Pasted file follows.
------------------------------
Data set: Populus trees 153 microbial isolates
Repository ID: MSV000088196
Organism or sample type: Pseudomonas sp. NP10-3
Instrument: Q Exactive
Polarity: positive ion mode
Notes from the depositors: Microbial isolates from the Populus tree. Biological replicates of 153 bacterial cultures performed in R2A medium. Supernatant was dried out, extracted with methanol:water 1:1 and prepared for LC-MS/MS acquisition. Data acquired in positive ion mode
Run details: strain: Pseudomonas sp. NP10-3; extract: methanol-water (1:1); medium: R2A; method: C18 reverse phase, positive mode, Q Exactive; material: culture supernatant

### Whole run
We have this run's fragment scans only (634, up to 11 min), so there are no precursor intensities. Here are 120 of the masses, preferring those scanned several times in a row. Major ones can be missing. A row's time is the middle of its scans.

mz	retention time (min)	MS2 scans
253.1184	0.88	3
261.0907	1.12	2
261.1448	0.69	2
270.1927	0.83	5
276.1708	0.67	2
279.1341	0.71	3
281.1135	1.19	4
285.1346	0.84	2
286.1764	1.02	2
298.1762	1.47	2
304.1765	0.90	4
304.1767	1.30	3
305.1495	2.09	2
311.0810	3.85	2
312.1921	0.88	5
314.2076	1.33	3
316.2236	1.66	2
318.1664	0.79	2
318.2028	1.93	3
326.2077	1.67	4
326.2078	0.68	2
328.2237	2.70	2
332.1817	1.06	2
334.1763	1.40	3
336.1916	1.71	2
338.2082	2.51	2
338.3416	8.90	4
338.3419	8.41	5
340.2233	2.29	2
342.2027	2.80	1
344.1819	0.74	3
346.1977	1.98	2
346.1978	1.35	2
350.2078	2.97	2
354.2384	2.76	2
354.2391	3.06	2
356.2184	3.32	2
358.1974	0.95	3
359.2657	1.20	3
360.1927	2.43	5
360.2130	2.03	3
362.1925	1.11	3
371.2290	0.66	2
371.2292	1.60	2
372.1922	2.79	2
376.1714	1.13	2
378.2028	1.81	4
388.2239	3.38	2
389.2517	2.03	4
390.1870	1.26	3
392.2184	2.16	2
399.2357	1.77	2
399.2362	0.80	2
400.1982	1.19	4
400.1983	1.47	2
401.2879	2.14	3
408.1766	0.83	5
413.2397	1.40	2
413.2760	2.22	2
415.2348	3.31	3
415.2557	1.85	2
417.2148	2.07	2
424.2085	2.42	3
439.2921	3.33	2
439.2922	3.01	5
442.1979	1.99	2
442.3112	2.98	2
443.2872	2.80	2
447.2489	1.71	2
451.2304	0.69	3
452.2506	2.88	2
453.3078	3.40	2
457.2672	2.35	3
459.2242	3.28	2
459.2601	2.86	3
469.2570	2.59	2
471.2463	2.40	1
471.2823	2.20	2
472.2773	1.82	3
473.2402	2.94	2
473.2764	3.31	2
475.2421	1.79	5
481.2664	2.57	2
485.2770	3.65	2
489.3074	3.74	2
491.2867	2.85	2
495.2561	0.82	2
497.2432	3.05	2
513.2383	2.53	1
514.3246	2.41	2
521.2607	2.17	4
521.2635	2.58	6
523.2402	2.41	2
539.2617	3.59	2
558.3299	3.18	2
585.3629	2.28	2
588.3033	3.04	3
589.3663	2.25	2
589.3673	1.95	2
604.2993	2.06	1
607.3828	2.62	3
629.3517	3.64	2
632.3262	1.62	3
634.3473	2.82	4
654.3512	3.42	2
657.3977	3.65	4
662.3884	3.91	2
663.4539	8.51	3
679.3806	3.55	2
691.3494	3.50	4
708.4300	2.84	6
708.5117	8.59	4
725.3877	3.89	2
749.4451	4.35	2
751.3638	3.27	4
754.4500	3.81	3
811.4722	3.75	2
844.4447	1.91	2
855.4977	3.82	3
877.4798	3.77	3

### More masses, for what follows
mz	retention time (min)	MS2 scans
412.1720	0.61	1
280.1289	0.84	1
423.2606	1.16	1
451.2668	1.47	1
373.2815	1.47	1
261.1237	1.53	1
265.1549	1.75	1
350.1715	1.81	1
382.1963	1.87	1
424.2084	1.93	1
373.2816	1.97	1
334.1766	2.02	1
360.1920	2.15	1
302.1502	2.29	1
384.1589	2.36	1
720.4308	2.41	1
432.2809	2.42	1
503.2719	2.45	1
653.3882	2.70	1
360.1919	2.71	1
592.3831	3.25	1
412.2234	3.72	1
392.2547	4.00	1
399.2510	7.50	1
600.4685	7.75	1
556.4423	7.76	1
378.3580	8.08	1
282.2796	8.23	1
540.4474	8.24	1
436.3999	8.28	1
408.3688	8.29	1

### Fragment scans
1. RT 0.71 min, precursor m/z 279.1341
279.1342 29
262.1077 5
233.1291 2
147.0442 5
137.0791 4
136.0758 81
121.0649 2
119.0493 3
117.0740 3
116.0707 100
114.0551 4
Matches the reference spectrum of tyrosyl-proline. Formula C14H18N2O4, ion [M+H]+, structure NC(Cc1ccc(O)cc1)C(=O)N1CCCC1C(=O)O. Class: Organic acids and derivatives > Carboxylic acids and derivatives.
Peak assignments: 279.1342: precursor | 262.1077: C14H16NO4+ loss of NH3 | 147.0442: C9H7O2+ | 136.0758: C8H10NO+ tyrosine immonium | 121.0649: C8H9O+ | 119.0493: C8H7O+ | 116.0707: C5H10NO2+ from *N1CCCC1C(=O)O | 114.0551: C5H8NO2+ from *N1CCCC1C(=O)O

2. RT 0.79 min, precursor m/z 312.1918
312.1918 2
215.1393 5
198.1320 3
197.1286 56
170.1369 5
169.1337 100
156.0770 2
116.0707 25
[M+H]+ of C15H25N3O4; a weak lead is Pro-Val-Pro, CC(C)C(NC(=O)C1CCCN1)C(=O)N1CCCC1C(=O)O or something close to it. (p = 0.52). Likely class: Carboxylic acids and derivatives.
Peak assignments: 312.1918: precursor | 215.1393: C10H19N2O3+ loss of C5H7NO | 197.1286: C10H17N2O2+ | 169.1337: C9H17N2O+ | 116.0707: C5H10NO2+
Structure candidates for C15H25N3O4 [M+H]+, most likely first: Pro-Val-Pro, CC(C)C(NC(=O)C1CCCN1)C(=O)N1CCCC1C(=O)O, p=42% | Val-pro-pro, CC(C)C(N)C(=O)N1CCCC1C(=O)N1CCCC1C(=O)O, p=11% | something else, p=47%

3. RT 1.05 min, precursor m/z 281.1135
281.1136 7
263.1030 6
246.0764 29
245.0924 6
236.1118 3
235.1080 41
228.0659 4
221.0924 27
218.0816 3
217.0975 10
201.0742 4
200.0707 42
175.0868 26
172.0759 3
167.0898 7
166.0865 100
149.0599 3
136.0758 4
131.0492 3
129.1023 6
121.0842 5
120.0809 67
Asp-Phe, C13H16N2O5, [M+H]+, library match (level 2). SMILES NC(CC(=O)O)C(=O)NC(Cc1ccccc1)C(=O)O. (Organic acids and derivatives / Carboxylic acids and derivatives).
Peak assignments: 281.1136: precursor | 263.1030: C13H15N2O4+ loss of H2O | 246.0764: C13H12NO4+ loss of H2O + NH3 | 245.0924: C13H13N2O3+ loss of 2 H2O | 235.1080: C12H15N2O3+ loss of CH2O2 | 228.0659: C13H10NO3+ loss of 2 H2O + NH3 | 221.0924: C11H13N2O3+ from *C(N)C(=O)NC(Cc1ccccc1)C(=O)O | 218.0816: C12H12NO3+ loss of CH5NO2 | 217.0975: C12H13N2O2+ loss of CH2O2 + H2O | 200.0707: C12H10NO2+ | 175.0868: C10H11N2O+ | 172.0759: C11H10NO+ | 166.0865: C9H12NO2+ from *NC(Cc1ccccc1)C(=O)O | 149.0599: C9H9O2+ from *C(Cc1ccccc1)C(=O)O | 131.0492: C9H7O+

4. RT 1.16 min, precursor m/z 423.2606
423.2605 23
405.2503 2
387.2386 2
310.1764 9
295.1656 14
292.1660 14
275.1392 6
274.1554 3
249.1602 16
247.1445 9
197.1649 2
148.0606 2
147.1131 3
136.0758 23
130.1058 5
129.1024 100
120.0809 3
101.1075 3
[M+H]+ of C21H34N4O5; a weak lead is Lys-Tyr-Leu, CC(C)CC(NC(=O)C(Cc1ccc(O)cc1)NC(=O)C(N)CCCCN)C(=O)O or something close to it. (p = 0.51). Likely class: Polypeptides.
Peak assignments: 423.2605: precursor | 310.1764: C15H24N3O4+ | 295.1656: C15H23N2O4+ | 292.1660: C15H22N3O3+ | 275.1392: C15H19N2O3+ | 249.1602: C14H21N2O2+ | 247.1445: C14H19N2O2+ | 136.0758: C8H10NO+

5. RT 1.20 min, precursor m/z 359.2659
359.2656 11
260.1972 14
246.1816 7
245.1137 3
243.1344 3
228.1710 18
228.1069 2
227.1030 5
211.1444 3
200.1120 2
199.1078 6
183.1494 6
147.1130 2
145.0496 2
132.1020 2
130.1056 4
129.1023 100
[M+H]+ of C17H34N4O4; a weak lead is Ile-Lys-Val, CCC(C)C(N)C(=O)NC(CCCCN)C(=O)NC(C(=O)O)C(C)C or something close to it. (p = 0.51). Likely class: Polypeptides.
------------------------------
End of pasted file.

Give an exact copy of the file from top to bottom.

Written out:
Data set: Populus trees 153 microbial isolates
Repository ID: MSV000088196
Organism or sample type: Pseudomonas sp. NP10-3
Instrument: Q Exactive
Polarity: positive ion mode
Notes from the depositors: Microbial isolates from the Populus tree. Biological replicates of 153 bacterial cultures performed in R2A medium. Supernatant was dried out, extracted with methanol:water 1:1 and prepared for LC-MS/MS acquisition. Data acquired in positive ion mode
Run details: strain: Pseudomonas sp. NP10-3; extract: methanol-water (1:1); medium: R2A; method: C18 reverse phase, positive mode, Q Exactive; material: culture supernatant

### Whole run
We have this run's fragment scans only (634, up to 11 min), so there are no precursor intensities. Here are 120 of the masses, preferring those scanned several times in a row. Major ones can be missing. A row's time is the middle of its scans.

mz	retention time (min)	MS2 scans
253.1184	0.88	3
261.0907	1.12	2
261.1448	0.69	2
270.1927	0.83	5
276.1708	0.67	2
279.1341	0.71	3
281.1135	1.19	4
285.1346	0.84	2
286.1764	1.02	2
298.1762	1.47	2
304.1765	0.90	4
304.1767	1.30	3
305.1495	2.09	2
311.0810	3.85	2
312.1921	0.88	5
314.2076	1.33	3
316.2236	1.66	2
318.1664	0.79	2
318.2028	1.93	3
326.2077	1.67	4
326.2078	0.68	2
328.2237	2.70	2
332.1817	1.06	2
334.1763	1.40	3
336.1916	1.71	2
338.2082	2.51	2
338.3416	8.90	4
338.3419	8.41	5
340.2233	2.29	2
342.2027	2.80	1
344.1819	0.74	3
346.1977	1.98	2
346.1978	1.35	2
350.2078	2.97	2
354.2384	2.76	2
354.2391	3.06	2
356.2184	3.32	2
358.1974	0.95	3
359.2657	1.20	3
360.1927	2.43	5
360.2130	2.03	3
362.1925	1.11	3
371.2290	0.66	2
371.2292	1.60	2
372.1922	2.79	2
376.1714	1.13	2
378.2028	1.81	4
388.2239	3.38	2
389.2517	2.03	4
390.1870	1.26	3
392.2184	2.16	2
399.2357	1.77	2
399.2362	0.80	2
400.1982	1.19	4
400.1983	1.47	2
401.2879	2.14	3
408.1766	0.83	5
413.2397	1.40	2
413.2760	2.22	2
415.2348	3.31	3
415.2557	1.85	2
417.2148	2.07	2
424.2085	2.42	3
439.2921	3.33	2
439.2922	3.01	5
442.1979	1.99	2
442.3112	2.98	2
443.2872	2.80	2
447.2489	1.71	2
451.2304	0.69	3
452.2506	2.88	2
453.3078	3.40	2
457.2672	2.35	3
459.2242	3.28	2
459.2601	2.86	3
469.2570	2.59	2
471.2463	2.40	1
471.2823	2.20	2
472.2773	1.82	3
473.2402	2.94	2
473.2764	3.31	2
475.2421	1.79	5
481.2664	2.57	2
485.2770	3.65	2
489.3074	3.74	2
491.2867	2.85	2
495.2561	0.82	2
497.2432	3.05	2
513.2383	2.53	1
514.3246	2.41	2
521.2607	2.17	4
521.2635	2.58	6
523.2402	2.41	2
539.2617	3.59	2
558.3299	3.18	2
585.3629	2.28	2
588.3033	3.04	3
589.3663	2.25	2
589.3673	1.95	2
604.2993	2.06	1
607.3828	2.62	3
629.3517	3.64	2
632.3262	1.62	3
634.3473	2.82	4
654.3512	3.42	2
657.3977	3.65	4
662.3884	3.91	2
663.4539	8.51	3
679.3806	3.55	2
691.3494	3.50	4
708.4300	2.84	6
708.5117	8.59	4
725.3877	3.89	2
749.4451	4.35	2
751.3638	3.27	4
754.4500	3.81	3
811.4722	3.75	2
844.4447	1.91	2
855.4977	3.82	3
877.4798	3.77	3

### More masses, for what follows
mz	retention time (min)	MS2 scans
412.1720	0.61	1
280.1289	0.84	1
423.2606	1.16	1
451.2668	1.47	1
373.2815	1.47	1
261.1237	1.53	1
265.1549	1.75	1
350.1715	1.81	1
382.1963	1.87	1
424.2084	1.93	1
373.2816	1.97	1
334.1766	2.02	1
360.1920	2.15	1
302.1502	2.29	1
384.1589	2.36	1
720.4308	2.41	1
432.2809	2.42	1
503.2719	2.45	1
653.3882	2.70	1
360.1919	2.71	1
592.3831	3.25	1
412.2234	3.72	1
392.2547	4.00	1
399.2510	7.50	1
600.4685	7.75	1
556.4423	7.76	1
378.3580	8.08	1
282.2796	8.23	1
540.4474	8.24	1
436.3999	8.28	1
408.3688	8.29	1

### Fragment scans
1. RT 0.71 min, precursor m/z 279.1341
279.1342 29
262.1077 5
233.1291 2
147.0442 5
137.0791 4
136.0758 81
121.0649 2
119.0493 3
117.0740 3
116.0707 100
114.0551 4
Matches the reference spectrum of tyrosyl-proline. Formula C14H18N2O4, ion [M+H]+, structure NC(Cc1ccc(O)cc1)C(=O)N1CCCC1C(=O)O. Class: Organic acids and derivatives > Carboxylic acids and derivatives.
Peak assignments: 279.1342: precursor | 262.1077: C14H16NO4+ loss of NH3 | 147.0442: C9H7O2+ | 136.0758: C8H10NO+ tyrosine immonium | 121.0649: C8H9O+ | 119.0493: C8H7O+ | 116.0707: C5H10NO2+ from *N1CCCC1C(=O)O | 114.0551: C5H8NO2+ from *N1CCCC1C(=O)O

2. RT 0.79 min, precursor m/z 312.1918
312.1918 2
215.1393 5
198.1320 3
197.1286 56
170.1369 5
169.1337 100
156.0770 2
116.0707 25
[M+H]+ of C15H25N3O4; a weak lead is Pro-Val-Pro, CC(C)C(NC(=O)C1CCCN1)C(=O)N1CCCC1C(=O)O or something close to it. (p = 0.52). Likely class: Carboxylic acids and derivatives.
Peak assignments: 312.1918: precursor | 215.1393: C10H19N2O3+ loss of C5H7NO | 197.1286: C10H17N2O2+ | 169.1337: C9H17N2O+ | 116.0707: C5H10NO2+
Structure candidates for C15H25N3O4 [M+H]+, most likely first: Pro-Val-Pro, CC(C)C(NC(=O)C1CCCN1)C(=O)N1CCCC1C(=O)O, p=42% | Val-pro-pro, CC(C)C(N)C(=O)N1CCCC1C(=O)N1CCCC1C(=O)O, p=11% | something else, p=47%

3. RT 1.05 min, precursor m/z 281.1135
281.1136 7
263.1030 6
246.0764 29
245.0924 6
236.1118 3
235.1080 41
228.0659 4
221.0924 27
218.0816 3
217.0975 10
201.0742 4
200.0707 42
175.0868 26
172.0759 3
167.0898 7
166.0865 100
149.0599 3
136.0758 4
131.0492 3
129.1023 6
121.0842 5
120.0809 67
Asp-Phe, C13H16N2O5, [M+H]+, library match (level 2). SMILES NC(CC(=O)O)C(=O)NC(Cc1ccccc1)C(=O)O. (Organic acids and derivatives / Carboxylic acids and derivatives).
Peak assignments: 281.1136: precursor | 263.1030: C13H15N2O4+ loss of H2O | 246.0764: C13H12NO4+ loss of H2O + NH3 | 245.0924: C13H13N2O3+ loss of 2 H2O | 235.1080: C12H15N2O3+ loss of CH2O2 | 228.0659: C13H10NO3+ loss of 2 H2O + NH3 | 221.0924: C11H13N2O3+ from *C(N)C(=O)NC(Cc1ccccc1)C(=O)O | 218.0816: C12H12NO3+ loss of CH5NO2 | 217.0975: C12H13N2O2+ loss of CH2O2 + H2O | 200.0707: C12H10NO2+ | 175.0868: C10H11N2O+ | 172.0759: C11H10NO+ | 166.0865: C9H12NO2+ from *NC(Cc1ccccc1)C(=O)O | 149.0599: C9H9O2+ from *C(Cc1ccccc1)C(=O)O | 131.0492: C9H7O+

4. RT 1.16 min, precursor m/z 423.2606
423.2605 23
405.2503 2
387.2386 2
310.1764 9
295.1656 14
292.1660 14
275.1392 6
274.1554 3
249.1602 16
247.1445 9
197.1649 2
148.0606 2
147.1131 3
136.0758 23
130.1058 5
129.1024 100
120.0809 3
101.1075 3
[M+H]+ of C21H34N4O5; a weak lead is Lys-Tyr-Leu, CC(C)CC(NC(=O)C(Cc1ccc(O)cc1)NC(=O)C(N)CCCCN)C(=O)O or something close to it. (p = 0.51). Likely class: Polypeptides.
Peak assignments: 423.2605: precursor | 310.1764: C15H24N3O4+ | 295.1656: C15H23N2O4+ | 292.1660: C15H22N3O3+ | 275.1392: C15H19N2O3+ | 249.1602: C14H21N2O2+ | 247.1445: C14H19N2O2+ | 136.0758: C8H10NO+

5. RT 1.20 min, precursor m/z 359.2659
359.2656 11
260.1972 14
246.1816 7
245.1137 3
243.1344 3
228.1710 18
228.1069 2
227.1030 5
211.1444 3
200.1120 2
199.1078 6
183.1494 6
147.1130 2
145.0496 2
132.1020 2
130.1056 4
129.1023 100
[M+H]+ of C17H34N4O4; a weak lead is Ile-Lys-Val, CCC(C)C(N)C(=O)NC(CCCCN)C(=O)NC(C(=O)O)C(C)C or something close to it. (p = 0.51). Likely class: Polypeptides.